Is it any wonder why these instruments are priced and prized so highly? For these violins, I believe the maker or owner deserves the right to price them as they wish. But the only problem is that when out shopping, we as customers tend to have this unjustified reasoning that ALL violins with a higher price tag are like the ones mentioned above and we really don’t think to question their true value. This is just an estimate, but I would venture to say that the type of violins described above represent 5% or less of the total that are out there for sale, and they are mainly targeted towards professional musicians who demand such exactness for their profession or otherwise wealthy collectors.
But what about the other 95% of violins and their prospective players? I think this is where you will find the widest range of prices based on the differing levels of craftsmanship mentioned above. So what’s a decent price for a “good” instrument? $600? $1200? $8000? While certainly I mean no disrespect to the many fine violin makers out there, I believe the answer to this question lies more in the next area of focus – the perceived value of a violin.
So what exactly do I mean by the perceived value? Simply put, this is what we think a violin should cost, based on our own biases, preconceptions, experiences, or cultural influences. I provided a great example of this in my previous post when I mentioned violins made in China. Made in China – what thoughts or feelings do these words instantly bring to your mind? Well, it depends on what part of the world you were raised in or where you currently live, doesn’t it? Generally speaking, those living in Western society may hear these words and think of cheaply made mass-market junk while those living in Eastern countries may think of cost effective daily essentials. Another example, one person may consider $5000 to be a relatively cheap expense to toss away on a violin for their child who may not even like playing it, while someone else with an inborn natural talent and love for music scratching a menial living may see $5000 as the investment of a lifetime.
Another cultural bias is the value we place on our time. How much do you get paid per hour? How much is my time worth? TGIF!! Shoot, I hope the kids’ soccer game will be over in time so I can make my hair appointment! These are all things you may hear in a Western society, where again, generally speaking, a very high value is placed on time. While many Eastern societies tend to place more value on things like community, family, or excellence. I certainly do not intend to stereotype or fit people into a certain way of thinking, but the fact remains that the price or value we place on things is largely dependent on our own perceptions.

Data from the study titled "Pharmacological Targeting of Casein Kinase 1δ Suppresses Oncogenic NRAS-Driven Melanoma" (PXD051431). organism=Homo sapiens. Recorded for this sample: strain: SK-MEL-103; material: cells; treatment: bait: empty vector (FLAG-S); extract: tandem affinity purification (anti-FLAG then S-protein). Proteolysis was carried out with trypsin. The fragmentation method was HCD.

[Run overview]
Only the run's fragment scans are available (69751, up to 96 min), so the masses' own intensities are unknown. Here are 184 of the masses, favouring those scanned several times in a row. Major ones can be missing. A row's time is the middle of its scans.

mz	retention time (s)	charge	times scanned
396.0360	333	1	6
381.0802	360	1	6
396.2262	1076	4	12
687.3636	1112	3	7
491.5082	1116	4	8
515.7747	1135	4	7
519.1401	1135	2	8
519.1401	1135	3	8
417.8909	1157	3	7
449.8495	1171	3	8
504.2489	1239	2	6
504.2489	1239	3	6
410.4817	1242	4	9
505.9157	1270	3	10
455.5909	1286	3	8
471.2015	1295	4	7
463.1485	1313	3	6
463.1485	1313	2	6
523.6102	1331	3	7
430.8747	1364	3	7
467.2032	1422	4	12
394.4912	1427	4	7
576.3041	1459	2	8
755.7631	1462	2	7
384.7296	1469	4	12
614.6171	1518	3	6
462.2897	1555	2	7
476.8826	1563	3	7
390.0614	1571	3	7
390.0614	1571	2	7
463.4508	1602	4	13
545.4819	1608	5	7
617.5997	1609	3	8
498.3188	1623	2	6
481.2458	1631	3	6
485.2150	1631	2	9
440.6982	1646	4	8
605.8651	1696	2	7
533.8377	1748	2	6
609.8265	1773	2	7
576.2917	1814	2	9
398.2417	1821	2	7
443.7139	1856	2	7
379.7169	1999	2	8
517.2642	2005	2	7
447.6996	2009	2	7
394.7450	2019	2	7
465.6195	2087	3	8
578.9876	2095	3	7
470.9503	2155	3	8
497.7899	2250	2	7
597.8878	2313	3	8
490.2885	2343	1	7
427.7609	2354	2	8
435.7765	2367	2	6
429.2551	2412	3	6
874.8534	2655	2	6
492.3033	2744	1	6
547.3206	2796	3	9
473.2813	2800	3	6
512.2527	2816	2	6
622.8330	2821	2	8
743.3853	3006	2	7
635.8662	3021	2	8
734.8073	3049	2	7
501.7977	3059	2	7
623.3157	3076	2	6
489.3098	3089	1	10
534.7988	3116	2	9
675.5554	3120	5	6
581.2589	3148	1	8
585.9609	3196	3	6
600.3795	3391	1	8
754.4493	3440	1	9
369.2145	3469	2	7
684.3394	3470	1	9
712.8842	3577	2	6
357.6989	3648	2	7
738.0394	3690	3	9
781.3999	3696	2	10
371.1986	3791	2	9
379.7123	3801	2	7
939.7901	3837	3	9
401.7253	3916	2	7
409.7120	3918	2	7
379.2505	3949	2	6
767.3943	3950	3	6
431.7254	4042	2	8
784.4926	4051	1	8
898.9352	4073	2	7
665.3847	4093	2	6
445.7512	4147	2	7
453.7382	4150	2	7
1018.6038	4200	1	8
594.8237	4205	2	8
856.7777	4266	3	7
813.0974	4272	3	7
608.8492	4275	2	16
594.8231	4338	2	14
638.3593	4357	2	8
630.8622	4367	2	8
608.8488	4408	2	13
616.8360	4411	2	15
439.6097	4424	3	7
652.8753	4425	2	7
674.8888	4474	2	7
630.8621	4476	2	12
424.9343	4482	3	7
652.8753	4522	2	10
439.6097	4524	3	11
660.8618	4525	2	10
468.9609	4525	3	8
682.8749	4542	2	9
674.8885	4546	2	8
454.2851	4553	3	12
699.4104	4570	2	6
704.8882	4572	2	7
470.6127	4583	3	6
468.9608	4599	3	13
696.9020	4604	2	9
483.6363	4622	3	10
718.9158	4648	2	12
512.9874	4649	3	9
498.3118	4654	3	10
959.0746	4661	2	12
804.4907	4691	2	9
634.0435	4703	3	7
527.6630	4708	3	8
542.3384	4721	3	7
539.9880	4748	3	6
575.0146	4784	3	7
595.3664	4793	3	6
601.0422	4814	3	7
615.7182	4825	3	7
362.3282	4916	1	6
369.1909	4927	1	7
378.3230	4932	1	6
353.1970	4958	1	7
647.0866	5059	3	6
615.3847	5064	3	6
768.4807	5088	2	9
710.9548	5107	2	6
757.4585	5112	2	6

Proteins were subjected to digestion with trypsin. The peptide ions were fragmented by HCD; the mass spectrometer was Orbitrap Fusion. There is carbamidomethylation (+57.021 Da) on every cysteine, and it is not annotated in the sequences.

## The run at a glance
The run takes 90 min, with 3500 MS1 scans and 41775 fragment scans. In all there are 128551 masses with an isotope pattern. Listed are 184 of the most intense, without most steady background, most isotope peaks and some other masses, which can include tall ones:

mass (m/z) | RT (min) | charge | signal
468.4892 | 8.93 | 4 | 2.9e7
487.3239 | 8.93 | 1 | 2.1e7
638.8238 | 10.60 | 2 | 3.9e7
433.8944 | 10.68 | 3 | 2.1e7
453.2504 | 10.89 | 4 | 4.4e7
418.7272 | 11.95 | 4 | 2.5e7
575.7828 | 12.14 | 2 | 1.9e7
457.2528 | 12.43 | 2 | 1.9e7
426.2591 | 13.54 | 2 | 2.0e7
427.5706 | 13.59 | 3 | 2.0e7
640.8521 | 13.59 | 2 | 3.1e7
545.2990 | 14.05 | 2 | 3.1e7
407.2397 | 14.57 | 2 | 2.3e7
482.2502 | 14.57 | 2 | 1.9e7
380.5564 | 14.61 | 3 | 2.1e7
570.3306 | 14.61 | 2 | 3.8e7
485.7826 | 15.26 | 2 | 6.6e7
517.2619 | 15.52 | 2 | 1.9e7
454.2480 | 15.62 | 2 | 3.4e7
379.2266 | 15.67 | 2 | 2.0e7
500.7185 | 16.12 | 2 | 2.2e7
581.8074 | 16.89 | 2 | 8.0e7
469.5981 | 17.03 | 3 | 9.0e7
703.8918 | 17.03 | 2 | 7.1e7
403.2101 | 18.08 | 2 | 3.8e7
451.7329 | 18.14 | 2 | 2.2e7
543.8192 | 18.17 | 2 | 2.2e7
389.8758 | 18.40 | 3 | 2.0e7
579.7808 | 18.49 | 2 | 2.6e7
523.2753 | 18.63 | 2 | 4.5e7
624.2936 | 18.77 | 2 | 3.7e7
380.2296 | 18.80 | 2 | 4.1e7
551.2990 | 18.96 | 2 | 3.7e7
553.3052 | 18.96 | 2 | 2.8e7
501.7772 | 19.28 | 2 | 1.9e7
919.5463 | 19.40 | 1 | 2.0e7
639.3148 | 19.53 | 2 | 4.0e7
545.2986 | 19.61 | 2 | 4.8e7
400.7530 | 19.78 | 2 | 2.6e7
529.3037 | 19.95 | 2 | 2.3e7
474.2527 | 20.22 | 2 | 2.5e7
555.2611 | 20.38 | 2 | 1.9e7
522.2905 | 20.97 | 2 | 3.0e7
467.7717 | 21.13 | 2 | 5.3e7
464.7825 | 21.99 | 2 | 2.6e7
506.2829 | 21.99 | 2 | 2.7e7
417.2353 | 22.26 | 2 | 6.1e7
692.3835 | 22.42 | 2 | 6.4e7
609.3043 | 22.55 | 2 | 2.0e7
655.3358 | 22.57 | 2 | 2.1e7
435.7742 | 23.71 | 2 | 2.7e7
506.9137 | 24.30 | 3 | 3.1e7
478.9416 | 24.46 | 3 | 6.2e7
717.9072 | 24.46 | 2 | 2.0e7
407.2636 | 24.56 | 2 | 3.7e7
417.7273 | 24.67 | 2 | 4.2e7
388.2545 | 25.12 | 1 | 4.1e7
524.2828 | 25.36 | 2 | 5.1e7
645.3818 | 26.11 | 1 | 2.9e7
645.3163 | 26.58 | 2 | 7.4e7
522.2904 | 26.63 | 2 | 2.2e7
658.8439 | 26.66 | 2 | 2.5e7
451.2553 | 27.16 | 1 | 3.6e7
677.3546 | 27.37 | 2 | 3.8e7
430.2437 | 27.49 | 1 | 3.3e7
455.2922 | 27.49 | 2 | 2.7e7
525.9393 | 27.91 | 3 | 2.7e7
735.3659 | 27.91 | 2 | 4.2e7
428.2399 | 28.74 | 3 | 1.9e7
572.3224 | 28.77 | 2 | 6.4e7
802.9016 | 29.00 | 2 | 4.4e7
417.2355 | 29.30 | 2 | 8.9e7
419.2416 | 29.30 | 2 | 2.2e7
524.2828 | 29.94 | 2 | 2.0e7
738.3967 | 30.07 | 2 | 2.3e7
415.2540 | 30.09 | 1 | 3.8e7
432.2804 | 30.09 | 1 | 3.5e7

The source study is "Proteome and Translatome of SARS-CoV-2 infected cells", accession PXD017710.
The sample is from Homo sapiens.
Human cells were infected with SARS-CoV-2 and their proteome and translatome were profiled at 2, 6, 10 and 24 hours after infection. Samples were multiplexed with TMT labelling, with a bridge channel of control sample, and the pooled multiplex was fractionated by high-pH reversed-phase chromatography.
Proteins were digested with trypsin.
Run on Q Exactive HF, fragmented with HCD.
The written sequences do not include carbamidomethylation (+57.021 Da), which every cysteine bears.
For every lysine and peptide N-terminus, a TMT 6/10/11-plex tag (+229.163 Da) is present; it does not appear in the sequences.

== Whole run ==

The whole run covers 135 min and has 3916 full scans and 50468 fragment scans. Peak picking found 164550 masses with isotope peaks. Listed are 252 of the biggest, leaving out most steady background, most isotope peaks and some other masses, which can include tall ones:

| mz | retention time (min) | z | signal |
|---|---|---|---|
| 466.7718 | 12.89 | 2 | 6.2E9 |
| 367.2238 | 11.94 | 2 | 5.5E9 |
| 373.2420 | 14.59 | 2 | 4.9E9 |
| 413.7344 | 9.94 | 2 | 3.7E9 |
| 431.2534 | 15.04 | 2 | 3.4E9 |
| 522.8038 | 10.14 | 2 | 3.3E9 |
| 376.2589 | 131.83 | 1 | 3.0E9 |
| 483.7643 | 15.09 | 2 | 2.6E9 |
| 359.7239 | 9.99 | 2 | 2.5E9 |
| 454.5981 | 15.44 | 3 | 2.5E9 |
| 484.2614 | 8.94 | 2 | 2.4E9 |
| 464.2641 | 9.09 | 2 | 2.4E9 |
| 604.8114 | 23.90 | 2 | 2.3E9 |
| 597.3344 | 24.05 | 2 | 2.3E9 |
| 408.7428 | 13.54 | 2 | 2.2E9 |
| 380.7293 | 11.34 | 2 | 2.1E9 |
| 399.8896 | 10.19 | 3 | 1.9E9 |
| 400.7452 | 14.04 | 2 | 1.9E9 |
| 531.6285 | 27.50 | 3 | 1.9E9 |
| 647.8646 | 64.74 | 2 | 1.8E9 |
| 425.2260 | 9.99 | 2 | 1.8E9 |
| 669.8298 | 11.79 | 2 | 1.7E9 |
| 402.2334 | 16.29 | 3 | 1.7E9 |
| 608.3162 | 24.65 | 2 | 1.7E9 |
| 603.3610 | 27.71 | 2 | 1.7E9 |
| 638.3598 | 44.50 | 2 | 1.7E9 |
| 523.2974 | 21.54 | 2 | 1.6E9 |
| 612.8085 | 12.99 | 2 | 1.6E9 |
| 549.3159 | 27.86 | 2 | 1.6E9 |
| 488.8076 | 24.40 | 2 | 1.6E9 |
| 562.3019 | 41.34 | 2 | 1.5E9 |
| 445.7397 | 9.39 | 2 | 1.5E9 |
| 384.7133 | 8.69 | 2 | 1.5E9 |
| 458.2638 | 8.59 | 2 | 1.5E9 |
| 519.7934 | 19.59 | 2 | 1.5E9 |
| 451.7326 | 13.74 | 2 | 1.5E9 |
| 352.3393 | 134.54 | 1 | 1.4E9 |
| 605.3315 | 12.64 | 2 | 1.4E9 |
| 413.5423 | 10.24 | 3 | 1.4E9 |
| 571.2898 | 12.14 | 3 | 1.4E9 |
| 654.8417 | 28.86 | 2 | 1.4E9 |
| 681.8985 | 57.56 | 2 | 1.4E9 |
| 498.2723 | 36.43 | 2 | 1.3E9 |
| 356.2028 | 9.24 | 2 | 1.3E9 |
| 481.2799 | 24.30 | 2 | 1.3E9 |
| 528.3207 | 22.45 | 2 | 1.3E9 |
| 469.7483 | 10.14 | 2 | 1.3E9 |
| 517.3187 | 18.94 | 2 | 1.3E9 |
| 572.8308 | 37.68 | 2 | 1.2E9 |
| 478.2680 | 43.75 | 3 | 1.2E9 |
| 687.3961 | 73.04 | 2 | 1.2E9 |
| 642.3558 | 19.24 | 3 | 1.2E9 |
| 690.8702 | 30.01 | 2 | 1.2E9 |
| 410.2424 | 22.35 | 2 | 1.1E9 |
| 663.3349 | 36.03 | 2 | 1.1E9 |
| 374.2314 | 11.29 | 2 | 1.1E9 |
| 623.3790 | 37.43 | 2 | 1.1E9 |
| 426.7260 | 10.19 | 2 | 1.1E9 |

So how does this pertain to the price of violins? For one, where the violin is made or sold can certainly affect the price. I have been personally told by a Chinese luthier and businessman that even though they may be master craftsmen, their violins will be cheaper because the price is not determined by how much time it takes to make it, rather the quality of the finished instrument. In contrast, luthiers in Western countries will oftentimes count how many hours it takes to make an instrument and determine a cost-per-hour price tag for the finished product. This is neither a good nor bad thing, it’s just a difference in cultural economics. And quite frankly, it takes much less U.S. dollars to live comfortably in China than it does in the U.S.
This same principle also goes for selling violins. Most violins will be cheaper to buy from Chinese luthiers than from American or European ones. So buying wonderfully made violins made in China and selling them in America for a profit makes good business sense, which is what a majority of violin shops do. And regardless of whether you see a recognizable or top manufacturer’s name on the inside label, many of those suppliers have also moved some of their workshops to China for the same reasons mentioned above. Quite simply, they can get the same top quality violins made there for a fraction of the cost. But because they know your cultural biases, they will still charge you the same price as other violins to increase their profit margins. Also, since many master Chinese luthiers do not place much value on their time, they often will not even place a maker’s label on the inside of the violin, which allows for the more unscrupulous sellers to place their own label in it! So guess what, that brand new $6000 violin in the store that sounds soooo much better than that other new $600 one you may have tried from somewhere else may in fact be made by the same person, at the same time, in the same shop, and may actually even sound very much alike.